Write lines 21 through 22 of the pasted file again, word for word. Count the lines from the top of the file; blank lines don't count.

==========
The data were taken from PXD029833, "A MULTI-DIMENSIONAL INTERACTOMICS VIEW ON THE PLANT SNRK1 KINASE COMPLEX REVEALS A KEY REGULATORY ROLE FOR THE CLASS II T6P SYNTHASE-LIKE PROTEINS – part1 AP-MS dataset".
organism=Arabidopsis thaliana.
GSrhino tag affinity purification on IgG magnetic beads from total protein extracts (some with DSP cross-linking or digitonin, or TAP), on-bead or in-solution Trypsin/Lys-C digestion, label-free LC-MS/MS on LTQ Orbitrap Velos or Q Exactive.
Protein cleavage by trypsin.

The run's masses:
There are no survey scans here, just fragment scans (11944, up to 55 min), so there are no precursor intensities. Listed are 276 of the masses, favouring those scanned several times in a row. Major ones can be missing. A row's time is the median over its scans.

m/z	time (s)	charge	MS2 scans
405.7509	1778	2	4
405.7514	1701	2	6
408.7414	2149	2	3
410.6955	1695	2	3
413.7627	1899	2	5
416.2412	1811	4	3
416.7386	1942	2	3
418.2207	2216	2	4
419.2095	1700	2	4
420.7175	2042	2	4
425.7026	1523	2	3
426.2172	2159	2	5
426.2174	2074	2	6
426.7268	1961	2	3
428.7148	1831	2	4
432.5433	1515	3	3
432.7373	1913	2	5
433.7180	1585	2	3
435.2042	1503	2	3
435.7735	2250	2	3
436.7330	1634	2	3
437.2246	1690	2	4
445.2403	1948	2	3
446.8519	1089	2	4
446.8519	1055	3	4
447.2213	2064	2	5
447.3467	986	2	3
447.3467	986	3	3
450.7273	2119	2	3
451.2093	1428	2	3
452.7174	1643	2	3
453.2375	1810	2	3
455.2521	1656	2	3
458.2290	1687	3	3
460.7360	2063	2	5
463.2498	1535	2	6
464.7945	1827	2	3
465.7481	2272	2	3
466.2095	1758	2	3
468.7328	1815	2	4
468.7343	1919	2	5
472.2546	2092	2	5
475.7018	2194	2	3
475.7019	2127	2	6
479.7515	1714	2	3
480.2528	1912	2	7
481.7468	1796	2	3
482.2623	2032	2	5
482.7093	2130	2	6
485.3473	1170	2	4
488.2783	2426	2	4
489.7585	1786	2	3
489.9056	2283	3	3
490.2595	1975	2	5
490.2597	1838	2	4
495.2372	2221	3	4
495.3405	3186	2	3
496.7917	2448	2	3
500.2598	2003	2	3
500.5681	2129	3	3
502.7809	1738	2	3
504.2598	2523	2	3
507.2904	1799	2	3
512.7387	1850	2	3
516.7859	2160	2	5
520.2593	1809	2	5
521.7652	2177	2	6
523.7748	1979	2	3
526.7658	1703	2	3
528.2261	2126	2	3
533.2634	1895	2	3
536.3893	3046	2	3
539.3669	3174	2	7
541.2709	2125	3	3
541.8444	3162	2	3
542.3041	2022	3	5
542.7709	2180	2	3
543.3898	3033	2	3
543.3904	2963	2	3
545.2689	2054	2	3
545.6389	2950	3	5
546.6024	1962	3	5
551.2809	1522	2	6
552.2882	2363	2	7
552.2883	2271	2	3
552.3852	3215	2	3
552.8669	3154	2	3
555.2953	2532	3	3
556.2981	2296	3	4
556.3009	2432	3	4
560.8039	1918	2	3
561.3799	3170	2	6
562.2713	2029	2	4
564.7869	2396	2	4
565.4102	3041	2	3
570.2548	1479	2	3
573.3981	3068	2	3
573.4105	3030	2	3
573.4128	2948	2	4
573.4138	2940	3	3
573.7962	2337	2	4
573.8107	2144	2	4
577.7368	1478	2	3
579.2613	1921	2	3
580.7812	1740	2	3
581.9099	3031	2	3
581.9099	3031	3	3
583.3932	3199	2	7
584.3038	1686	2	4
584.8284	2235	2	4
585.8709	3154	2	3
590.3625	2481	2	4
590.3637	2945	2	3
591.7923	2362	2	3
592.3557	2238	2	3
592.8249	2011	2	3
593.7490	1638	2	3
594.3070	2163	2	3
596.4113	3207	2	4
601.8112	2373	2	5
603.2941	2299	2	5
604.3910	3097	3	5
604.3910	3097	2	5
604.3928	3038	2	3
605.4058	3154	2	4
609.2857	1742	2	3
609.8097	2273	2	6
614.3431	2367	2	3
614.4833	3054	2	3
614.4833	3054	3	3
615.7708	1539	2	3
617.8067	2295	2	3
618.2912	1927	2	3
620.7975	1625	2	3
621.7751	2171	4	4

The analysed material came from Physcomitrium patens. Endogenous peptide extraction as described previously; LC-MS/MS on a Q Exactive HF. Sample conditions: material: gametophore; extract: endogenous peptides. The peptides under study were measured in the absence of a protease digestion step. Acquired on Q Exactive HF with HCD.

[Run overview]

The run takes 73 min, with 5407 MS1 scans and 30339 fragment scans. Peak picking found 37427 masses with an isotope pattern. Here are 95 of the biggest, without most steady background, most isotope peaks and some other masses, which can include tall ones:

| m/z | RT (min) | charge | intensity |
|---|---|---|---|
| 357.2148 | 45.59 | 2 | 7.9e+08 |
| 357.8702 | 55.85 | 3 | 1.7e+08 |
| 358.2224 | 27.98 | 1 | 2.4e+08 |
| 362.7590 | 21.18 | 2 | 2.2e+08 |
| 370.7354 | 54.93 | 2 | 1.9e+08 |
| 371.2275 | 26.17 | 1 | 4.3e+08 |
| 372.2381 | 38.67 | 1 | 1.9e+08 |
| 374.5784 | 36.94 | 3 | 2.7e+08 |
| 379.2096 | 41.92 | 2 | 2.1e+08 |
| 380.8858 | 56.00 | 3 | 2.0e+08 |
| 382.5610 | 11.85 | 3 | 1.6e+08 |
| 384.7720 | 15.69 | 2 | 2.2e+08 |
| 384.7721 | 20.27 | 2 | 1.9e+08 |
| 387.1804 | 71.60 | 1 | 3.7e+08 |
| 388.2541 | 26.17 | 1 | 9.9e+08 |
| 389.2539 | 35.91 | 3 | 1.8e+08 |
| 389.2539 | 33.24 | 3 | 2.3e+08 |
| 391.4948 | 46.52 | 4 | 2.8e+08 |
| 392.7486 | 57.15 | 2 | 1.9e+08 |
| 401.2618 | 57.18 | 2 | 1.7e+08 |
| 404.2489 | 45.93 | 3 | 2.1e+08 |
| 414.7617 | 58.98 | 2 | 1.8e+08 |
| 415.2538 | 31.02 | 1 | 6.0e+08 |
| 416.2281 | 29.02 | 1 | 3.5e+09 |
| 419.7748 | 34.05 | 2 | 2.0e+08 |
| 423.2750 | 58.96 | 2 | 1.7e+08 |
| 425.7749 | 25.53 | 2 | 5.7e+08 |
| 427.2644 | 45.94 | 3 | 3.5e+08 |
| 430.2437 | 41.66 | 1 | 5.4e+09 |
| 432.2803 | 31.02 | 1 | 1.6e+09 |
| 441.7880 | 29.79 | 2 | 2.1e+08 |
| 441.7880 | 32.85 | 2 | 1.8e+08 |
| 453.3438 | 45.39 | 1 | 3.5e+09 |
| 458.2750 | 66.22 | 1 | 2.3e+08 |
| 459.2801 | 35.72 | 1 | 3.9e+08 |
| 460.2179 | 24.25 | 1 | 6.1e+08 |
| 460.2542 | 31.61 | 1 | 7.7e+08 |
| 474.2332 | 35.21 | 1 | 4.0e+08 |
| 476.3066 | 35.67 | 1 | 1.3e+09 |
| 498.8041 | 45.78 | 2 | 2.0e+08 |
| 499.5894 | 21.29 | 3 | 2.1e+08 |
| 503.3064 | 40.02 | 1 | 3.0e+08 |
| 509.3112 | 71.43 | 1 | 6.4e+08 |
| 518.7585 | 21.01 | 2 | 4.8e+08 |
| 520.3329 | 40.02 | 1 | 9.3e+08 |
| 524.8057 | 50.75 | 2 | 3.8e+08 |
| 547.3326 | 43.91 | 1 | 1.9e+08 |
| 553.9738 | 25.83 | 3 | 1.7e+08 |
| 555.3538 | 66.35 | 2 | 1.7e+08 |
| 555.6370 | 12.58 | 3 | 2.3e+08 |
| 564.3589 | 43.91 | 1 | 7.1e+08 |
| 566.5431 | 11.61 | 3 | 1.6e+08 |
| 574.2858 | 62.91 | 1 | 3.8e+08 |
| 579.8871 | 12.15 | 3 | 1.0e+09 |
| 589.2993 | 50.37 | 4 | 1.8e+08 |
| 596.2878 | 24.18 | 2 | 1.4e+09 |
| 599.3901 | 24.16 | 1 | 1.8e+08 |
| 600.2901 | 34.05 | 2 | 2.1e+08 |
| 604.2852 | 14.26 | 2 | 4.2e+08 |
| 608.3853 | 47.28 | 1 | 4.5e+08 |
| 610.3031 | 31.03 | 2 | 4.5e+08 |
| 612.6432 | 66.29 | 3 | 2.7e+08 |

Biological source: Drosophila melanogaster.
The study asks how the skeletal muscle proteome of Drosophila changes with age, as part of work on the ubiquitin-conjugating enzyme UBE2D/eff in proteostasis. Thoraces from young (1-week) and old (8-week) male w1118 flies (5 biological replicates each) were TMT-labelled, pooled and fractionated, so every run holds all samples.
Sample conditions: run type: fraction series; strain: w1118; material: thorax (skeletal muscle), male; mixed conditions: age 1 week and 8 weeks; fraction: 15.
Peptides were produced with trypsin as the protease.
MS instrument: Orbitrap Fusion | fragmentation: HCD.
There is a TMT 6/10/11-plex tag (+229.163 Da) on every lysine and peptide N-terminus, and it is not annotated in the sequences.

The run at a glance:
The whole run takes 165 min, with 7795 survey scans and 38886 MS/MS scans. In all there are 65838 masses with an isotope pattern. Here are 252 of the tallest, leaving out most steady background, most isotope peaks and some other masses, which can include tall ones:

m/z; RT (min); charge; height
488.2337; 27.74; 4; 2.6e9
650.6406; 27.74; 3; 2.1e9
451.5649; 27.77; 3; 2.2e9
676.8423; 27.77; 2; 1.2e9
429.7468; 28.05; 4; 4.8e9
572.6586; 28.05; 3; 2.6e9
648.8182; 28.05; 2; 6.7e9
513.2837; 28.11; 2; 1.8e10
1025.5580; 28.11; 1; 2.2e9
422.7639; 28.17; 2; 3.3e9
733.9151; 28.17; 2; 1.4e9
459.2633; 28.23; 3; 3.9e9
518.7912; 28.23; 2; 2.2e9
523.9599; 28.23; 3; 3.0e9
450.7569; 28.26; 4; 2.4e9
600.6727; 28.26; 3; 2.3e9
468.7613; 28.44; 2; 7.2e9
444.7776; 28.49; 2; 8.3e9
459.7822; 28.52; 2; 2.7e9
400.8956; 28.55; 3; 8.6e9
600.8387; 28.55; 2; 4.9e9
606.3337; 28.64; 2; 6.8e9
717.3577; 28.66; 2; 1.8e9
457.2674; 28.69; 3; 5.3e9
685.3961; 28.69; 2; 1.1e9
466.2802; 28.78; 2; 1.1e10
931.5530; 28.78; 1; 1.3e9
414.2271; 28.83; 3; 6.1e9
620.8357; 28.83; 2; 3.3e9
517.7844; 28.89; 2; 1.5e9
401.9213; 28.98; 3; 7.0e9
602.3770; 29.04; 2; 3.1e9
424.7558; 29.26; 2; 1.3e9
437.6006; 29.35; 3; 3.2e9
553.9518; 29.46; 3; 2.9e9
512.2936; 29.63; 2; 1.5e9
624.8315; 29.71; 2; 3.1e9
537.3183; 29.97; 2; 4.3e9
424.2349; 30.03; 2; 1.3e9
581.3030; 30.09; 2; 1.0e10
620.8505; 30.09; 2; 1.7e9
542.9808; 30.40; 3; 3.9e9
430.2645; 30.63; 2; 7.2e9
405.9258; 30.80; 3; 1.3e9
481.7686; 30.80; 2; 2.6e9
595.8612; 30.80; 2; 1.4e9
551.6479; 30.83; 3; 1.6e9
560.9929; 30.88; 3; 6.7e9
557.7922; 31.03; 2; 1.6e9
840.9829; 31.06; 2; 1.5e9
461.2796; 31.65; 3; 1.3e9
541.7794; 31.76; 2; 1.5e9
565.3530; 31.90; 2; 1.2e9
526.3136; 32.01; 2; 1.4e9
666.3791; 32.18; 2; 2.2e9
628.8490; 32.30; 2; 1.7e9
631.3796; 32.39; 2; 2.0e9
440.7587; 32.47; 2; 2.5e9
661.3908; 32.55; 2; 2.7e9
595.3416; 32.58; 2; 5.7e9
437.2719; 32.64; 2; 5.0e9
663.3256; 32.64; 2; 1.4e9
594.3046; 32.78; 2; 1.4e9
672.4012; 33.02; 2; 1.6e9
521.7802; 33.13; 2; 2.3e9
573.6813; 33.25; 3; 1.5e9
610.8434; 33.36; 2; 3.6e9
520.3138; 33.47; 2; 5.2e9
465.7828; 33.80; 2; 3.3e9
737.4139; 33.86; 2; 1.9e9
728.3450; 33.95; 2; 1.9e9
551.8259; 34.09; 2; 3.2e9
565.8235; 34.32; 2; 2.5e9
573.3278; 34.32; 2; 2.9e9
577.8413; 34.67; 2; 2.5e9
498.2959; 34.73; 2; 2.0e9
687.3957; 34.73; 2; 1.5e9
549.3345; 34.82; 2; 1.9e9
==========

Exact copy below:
426.7268	1961	2	3
428.7148	1831	2	4